One of the reasons the protests have spread is that the stakes are not just economic but concern the distribution of political and economic power in a post-ISIS Iraq. Writing for the Kurdish website Rudaw, David Romano warns that “Just like when it comes to Sunni Arab areas newly liberated from ISIS and in Kurdish areas recently coerced away from any moves towards independence, the government in Baghdad has a limited window of opportunity to address problems. If Baghdad fails to give Sunnis and Kurds their promised shares of governing power and wealth, if it goes on pumping oil from places like Basra and Kirkuk while the people there continue to live in poverty, the next big Iraqi crisis will not be long in coming. The past week’s protests in the south are simply a warning that people’s patience – whether they be Shia, Sunni, Kurdish or other – has limits.”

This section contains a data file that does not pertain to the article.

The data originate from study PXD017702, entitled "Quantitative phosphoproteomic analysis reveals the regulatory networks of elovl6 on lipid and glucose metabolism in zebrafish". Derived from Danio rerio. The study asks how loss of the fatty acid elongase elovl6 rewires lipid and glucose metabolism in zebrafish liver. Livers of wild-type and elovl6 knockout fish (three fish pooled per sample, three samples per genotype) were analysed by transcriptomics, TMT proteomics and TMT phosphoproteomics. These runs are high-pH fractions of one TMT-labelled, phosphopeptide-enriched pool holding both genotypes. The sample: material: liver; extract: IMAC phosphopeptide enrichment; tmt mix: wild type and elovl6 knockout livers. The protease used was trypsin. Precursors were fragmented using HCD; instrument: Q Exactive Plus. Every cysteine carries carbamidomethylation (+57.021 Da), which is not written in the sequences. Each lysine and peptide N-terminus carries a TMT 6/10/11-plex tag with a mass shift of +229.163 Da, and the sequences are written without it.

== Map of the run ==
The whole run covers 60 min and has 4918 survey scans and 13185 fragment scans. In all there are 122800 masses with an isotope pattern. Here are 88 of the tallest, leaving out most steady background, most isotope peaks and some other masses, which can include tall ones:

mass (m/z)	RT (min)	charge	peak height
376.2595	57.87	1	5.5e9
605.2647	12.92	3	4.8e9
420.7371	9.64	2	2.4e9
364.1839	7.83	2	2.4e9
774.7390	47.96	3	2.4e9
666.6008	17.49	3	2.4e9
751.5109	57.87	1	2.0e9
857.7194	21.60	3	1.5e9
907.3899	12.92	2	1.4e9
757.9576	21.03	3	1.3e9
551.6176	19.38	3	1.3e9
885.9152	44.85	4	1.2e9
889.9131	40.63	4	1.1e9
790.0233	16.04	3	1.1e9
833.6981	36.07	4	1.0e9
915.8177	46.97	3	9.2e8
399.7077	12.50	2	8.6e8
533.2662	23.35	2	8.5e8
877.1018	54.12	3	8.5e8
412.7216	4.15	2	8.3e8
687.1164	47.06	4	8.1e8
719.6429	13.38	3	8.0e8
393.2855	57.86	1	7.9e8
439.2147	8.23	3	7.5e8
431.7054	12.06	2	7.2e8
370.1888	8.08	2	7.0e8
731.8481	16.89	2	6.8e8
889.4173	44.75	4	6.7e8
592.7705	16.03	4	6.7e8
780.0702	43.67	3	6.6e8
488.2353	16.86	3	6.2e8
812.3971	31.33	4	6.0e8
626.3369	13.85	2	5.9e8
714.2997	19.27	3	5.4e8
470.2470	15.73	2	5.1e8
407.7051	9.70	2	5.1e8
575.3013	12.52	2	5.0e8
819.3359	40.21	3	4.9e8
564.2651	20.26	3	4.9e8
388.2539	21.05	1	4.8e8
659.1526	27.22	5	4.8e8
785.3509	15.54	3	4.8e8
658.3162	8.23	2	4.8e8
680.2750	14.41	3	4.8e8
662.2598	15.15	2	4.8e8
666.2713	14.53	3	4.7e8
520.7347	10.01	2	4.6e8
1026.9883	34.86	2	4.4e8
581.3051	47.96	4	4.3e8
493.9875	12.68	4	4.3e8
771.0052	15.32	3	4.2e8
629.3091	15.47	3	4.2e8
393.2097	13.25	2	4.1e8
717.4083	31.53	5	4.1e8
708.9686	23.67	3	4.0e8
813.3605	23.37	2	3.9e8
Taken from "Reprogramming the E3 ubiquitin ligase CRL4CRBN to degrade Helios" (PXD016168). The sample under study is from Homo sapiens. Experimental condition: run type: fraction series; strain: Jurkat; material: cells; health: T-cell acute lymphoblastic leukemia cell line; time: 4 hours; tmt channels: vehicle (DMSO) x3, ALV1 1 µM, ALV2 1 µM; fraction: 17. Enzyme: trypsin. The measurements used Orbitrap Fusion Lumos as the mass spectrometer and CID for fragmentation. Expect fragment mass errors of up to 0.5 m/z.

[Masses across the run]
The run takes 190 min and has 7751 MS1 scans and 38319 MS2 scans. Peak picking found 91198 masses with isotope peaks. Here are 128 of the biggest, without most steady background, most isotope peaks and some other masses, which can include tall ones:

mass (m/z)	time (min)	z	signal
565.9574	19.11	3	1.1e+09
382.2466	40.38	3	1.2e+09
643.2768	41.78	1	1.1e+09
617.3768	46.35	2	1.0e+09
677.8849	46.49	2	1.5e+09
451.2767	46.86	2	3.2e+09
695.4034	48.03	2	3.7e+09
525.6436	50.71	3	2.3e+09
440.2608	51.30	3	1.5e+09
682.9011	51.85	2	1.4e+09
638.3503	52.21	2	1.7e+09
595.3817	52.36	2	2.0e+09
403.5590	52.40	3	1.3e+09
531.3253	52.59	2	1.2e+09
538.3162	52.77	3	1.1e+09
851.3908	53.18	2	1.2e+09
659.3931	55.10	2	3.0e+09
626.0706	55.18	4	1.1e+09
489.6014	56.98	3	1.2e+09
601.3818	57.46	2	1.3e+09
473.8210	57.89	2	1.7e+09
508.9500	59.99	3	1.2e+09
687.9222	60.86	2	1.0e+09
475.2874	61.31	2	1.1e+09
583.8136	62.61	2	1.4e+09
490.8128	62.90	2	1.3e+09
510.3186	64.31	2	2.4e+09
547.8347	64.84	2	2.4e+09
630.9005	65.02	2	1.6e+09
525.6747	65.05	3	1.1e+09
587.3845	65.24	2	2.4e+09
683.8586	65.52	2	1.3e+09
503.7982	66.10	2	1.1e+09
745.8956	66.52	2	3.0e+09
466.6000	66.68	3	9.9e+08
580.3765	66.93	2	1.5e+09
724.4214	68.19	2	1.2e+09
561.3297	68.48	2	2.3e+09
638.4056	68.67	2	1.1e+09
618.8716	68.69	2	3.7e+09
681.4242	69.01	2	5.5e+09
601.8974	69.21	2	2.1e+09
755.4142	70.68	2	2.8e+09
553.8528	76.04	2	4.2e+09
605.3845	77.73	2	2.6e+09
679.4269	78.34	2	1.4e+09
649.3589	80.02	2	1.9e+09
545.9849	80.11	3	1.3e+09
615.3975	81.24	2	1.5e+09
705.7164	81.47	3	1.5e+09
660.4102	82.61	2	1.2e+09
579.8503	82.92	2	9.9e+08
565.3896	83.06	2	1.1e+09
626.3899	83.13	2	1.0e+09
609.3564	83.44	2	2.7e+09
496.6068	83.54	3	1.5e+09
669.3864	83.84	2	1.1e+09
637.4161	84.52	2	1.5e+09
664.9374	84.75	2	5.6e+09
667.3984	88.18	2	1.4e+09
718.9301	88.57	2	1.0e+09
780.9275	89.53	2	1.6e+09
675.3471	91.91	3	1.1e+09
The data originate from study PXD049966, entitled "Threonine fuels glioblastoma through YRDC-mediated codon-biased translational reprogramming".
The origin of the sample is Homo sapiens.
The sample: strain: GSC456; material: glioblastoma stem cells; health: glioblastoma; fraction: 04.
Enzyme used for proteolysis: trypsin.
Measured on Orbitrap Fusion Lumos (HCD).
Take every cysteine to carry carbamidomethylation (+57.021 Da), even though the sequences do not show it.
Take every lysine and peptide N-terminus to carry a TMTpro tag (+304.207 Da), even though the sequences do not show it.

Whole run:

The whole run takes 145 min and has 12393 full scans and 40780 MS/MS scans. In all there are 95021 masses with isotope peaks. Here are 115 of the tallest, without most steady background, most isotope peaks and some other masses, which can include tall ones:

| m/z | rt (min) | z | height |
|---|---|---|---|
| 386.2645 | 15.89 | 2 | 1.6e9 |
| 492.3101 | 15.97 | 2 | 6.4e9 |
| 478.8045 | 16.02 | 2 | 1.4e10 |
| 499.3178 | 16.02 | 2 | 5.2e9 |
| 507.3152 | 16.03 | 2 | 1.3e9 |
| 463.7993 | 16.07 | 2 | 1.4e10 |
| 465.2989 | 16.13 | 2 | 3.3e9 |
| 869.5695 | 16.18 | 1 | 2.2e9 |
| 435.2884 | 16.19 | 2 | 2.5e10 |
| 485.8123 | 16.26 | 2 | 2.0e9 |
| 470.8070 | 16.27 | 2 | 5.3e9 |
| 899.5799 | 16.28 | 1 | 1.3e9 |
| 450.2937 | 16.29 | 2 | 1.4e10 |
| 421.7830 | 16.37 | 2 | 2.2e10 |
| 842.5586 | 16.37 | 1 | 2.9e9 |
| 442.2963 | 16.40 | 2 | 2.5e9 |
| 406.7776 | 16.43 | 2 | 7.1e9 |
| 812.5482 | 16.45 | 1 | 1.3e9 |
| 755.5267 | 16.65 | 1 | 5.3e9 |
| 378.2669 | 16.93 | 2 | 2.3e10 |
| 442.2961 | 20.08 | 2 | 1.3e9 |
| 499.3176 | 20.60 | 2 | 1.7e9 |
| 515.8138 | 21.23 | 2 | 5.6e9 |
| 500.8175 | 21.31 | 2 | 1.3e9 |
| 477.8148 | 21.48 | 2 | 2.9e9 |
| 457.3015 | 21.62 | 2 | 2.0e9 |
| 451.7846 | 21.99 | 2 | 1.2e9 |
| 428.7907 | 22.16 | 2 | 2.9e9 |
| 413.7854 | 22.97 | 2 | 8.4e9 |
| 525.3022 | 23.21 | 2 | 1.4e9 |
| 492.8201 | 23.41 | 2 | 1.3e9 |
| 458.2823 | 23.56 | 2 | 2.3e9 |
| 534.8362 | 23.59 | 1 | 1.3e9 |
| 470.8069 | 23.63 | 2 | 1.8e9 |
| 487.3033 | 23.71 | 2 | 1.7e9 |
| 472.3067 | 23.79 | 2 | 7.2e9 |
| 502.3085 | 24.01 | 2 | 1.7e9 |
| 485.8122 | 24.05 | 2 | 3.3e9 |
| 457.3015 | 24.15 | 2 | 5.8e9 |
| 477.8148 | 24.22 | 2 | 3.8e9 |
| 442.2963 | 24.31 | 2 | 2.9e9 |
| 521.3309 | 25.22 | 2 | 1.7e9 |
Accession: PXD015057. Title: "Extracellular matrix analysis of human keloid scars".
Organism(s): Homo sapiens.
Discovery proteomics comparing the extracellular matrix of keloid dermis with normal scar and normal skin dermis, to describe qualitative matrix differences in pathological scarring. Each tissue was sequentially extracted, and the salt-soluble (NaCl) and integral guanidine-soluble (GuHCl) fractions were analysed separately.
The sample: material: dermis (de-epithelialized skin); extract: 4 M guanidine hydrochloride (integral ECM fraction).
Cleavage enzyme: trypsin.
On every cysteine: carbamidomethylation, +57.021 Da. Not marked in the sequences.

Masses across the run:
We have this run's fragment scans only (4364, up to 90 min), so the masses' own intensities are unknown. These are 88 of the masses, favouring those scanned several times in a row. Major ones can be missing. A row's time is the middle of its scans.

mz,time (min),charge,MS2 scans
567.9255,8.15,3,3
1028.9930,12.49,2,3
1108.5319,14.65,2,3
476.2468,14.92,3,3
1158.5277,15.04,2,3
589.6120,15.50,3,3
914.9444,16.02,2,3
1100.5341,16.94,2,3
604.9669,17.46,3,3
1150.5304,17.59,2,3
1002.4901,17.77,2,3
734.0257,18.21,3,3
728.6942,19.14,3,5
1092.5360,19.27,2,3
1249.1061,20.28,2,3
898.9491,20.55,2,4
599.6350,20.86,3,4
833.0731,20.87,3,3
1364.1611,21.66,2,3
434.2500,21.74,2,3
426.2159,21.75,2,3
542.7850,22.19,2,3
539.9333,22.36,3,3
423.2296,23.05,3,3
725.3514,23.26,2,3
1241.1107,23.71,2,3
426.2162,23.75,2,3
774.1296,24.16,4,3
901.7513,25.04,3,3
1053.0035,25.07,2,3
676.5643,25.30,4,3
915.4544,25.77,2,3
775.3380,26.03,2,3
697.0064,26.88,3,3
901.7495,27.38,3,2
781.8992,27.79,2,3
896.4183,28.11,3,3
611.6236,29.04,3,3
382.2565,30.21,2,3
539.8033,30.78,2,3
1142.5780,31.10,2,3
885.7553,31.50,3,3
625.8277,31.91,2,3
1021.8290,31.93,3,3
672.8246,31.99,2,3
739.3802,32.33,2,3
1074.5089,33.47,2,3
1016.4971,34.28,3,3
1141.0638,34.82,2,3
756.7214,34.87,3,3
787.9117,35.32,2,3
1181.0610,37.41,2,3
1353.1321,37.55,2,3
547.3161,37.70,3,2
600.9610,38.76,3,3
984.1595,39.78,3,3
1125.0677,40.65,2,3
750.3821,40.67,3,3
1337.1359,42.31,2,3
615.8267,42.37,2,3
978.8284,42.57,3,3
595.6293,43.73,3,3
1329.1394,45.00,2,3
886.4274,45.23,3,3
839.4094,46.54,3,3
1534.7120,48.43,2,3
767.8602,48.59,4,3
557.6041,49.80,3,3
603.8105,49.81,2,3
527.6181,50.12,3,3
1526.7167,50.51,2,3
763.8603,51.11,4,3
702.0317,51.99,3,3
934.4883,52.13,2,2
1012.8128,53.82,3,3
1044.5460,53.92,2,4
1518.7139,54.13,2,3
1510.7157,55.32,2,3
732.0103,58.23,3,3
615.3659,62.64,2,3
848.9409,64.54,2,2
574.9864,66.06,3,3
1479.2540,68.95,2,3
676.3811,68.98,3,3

Given the ongoing post-election instability, it is not a surprise that some feel the Iraqi government has tried to use the threat posed by ISIS and other militant groups to distract from what Al Ahram’s Salah Nasrawi suggests are more pressing problems: “Rather than admit their chronic failure to end the communal divisions and meet the economic, security and other needs of much of the population, Al-Abadi and the country’s Shia leaders blamed a plethora of ‘infiltrators’ and loyalists to former Iraqi dictator Saddam Hussein for the widespread unrest…. Fear of terrorism and preparations to fight terrorists are justified. But the use of a threat as a way of dodging responsibility for nation and state-building in Iraq will only make people more distrustful of their government and the international community even as IS does not remain the only destabilizing factor in Iraq.”